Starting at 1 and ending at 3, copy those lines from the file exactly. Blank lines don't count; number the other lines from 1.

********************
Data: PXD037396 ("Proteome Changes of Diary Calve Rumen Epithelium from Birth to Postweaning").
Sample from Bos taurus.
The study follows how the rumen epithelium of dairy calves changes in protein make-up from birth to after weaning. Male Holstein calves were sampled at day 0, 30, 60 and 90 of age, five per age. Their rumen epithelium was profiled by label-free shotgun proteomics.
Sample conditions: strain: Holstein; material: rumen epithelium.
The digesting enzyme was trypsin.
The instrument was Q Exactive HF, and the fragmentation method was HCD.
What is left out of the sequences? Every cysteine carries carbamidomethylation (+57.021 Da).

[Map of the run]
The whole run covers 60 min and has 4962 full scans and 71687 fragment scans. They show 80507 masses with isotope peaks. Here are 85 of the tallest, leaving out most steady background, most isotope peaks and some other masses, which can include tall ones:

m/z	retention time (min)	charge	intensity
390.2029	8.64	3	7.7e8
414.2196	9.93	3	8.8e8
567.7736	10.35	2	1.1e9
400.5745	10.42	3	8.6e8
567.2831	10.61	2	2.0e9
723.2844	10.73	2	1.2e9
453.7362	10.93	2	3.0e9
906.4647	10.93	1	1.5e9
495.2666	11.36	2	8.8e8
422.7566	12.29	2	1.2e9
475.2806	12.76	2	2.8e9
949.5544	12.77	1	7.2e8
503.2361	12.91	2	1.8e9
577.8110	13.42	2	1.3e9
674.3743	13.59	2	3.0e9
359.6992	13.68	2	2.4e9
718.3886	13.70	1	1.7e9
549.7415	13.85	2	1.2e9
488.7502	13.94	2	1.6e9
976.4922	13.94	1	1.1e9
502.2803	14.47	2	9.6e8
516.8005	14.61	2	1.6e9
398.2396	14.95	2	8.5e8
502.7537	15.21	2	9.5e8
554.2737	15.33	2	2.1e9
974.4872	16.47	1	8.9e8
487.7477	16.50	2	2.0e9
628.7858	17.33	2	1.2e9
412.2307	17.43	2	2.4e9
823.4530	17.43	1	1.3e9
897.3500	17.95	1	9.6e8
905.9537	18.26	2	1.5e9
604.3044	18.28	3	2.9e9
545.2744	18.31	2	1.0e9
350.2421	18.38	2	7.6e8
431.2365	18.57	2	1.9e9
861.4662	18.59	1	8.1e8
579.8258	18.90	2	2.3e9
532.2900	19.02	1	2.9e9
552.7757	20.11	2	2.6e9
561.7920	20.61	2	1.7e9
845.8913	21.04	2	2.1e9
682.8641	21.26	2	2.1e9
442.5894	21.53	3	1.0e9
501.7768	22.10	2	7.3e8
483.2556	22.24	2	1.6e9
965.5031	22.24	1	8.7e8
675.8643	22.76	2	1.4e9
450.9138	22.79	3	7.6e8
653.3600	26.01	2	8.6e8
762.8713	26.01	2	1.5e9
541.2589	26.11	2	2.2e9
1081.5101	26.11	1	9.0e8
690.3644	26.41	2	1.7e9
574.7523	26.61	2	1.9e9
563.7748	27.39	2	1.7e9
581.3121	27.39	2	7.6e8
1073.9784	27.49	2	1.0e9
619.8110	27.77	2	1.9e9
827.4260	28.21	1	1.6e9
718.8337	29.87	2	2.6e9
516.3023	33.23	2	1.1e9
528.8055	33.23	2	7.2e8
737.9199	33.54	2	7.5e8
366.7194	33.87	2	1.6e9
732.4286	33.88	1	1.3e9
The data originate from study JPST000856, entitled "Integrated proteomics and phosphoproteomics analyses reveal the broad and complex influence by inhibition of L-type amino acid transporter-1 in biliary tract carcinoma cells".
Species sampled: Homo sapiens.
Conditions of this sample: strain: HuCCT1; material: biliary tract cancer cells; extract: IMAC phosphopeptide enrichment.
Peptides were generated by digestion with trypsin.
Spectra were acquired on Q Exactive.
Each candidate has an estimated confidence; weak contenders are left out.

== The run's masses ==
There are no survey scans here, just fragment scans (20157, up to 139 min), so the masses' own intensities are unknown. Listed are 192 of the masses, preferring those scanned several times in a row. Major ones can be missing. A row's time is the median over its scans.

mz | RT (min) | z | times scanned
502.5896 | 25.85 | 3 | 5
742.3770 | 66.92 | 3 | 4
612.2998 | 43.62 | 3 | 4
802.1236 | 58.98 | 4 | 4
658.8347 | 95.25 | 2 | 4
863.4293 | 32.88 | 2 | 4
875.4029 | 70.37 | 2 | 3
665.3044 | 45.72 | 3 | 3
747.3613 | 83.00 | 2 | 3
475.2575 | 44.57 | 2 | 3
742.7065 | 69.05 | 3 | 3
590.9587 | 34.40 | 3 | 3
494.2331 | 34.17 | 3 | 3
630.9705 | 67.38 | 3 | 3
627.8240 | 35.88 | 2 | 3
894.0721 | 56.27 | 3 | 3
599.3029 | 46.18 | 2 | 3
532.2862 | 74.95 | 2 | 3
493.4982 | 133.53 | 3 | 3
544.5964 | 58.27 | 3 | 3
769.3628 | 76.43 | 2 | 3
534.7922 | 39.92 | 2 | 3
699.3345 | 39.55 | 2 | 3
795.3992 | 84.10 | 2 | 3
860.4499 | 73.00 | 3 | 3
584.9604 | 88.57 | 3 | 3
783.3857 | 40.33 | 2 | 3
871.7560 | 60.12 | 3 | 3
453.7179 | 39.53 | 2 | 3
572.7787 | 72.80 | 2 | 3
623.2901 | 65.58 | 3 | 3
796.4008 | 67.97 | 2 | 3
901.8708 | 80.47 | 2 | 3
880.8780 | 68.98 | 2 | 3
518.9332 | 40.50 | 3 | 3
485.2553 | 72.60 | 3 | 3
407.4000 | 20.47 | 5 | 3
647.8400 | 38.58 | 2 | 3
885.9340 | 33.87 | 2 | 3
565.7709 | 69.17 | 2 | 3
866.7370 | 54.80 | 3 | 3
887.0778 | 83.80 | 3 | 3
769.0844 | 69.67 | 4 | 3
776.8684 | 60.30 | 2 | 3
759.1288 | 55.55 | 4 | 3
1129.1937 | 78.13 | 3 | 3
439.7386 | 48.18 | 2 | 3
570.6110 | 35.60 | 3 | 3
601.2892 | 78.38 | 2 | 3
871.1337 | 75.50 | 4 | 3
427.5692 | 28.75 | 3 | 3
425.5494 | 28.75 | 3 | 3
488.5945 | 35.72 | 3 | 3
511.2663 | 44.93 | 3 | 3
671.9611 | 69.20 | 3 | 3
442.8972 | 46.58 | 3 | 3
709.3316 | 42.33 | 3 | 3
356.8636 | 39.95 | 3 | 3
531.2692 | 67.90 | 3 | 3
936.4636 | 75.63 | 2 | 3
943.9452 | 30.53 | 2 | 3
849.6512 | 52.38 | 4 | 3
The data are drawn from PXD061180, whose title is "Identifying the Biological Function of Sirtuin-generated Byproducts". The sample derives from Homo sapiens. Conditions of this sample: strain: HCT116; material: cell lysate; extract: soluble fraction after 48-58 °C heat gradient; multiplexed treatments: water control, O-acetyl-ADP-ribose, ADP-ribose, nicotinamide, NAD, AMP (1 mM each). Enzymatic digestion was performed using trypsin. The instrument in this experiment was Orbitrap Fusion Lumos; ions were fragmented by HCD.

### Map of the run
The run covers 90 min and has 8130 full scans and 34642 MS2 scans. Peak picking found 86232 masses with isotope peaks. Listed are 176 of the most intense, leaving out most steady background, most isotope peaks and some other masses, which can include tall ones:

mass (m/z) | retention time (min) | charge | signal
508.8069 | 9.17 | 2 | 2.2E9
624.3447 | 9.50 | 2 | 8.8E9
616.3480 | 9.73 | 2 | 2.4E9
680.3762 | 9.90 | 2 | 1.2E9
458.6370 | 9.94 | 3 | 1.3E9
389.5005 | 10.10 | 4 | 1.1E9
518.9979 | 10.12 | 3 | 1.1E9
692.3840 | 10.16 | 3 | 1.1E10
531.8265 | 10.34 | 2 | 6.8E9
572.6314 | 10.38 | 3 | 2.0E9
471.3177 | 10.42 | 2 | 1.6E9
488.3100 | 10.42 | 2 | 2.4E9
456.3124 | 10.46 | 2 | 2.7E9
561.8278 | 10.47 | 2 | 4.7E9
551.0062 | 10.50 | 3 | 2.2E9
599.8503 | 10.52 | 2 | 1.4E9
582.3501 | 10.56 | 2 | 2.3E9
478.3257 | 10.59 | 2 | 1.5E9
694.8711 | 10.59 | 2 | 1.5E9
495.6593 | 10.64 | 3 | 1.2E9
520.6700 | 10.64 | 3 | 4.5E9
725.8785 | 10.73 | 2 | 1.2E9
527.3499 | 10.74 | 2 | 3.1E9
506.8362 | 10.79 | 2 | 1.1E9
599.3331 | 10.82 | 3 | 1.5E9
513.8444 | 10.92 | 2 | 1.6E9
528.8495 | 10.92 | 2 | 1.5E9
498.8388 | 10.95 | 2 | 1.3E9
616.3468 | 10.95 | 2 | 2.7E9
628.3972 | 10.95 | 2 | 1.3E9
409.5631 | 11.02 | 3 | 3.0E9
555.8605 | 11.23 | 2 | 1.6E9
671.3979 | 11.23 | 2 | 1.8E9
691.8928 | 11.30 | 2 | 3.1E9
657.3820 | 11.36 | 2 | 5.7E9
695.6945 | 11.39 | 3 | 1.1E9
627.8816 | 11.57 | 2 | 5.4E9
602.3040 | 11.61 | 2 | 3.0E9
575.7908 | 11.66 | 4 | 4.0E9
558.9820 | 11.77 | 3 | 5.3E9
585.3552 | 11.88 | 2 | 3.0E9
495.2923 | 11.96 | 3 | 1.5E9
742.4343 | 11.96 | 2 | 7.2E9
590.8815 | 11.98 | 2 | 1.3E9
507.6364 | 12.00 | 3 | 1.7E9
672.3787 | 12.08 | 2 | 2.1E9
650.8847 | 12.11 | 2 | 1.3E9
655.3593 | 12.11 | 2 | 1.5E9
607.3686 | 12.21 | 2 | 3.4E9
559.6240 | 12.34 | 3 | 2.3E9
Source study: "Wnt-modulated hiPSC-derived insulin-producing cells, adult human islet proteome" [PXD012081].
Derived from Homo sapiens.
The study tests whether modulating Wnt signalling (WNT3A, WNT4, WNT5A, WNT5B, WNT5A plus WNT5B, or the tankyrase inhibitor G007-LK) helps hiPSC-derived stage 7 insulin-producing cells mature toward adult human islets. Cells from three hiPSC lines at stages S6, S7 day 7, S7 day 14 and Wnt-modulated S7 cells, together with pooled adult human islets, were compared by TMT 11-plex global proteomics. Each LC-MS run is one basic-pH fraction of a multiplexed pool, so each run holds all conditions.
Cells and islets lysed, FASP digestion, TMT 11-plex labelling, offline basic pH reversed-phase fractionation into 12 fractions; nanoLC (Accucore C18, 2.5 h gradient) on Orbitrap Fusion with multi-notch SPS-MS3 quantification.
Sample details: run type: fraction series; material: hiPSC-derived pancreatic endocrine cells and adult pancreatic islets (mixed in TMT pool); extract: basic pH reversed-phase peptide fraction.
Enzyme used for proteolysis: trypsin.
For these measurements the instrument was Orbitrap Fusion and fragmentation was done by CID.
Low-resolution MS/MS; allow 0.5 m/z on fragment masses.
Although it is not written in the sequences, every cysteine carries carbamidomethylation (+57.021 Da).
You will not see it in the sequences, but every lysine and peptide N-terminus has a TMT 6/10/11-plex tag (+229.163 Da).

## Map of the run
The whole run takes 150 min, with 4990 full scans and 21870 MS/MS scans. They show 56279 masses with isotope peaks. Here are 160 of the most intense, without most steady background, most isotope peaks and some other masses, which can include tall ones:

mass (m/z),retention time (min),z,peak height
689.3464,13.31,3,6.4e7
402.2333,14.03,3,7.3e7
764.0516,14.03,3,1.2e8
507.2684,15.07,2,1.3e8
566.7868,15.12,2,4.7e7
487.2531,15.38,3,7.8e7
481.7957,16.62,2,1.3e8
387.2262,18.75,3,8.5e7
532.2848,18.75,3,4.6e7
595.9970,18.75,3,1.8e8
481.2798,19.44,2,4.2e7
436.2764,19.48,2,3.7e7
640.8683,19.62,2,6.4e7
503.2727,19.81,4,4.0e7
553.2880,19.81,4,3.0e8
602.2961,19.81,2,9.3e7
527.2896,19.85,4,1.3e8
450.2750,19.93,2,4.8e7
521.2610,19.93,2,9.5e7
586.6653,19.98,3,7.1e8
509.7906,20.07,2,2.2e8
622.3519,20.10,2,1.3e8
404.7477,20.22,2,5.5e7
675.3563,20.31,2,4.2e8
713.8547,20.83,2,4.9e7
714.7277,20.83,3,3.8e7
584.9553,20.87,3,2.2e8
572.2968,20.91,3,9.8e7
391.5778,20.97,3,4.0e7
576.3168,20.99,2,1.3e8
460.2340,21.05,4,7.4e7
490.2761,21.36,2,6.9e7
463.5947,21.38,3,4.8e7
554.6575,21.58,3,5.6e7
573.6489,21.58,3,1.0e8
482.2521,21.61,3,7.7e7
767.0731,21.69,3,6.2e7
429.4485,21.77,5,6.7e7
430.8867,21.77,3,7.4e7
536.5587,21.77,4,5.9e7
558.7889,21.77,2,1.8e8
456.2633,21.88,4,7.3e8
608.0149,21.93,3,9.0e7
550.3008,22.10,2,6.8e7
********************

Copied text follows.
Data: PXD037396 ("Proteome Changes of Diary Calve Rumen Epithelium from Birth to Postweaning").
Sample from Bos taurus.
The study follows how the rumen epithelium of dairy calves changes in protein make-up from birth to after weaning. Male Holstein calves were sampled at day 0, 30, 60 and 90 of age, five per age. Their rumen epithelium was profiled by label-free shotgun proteomics.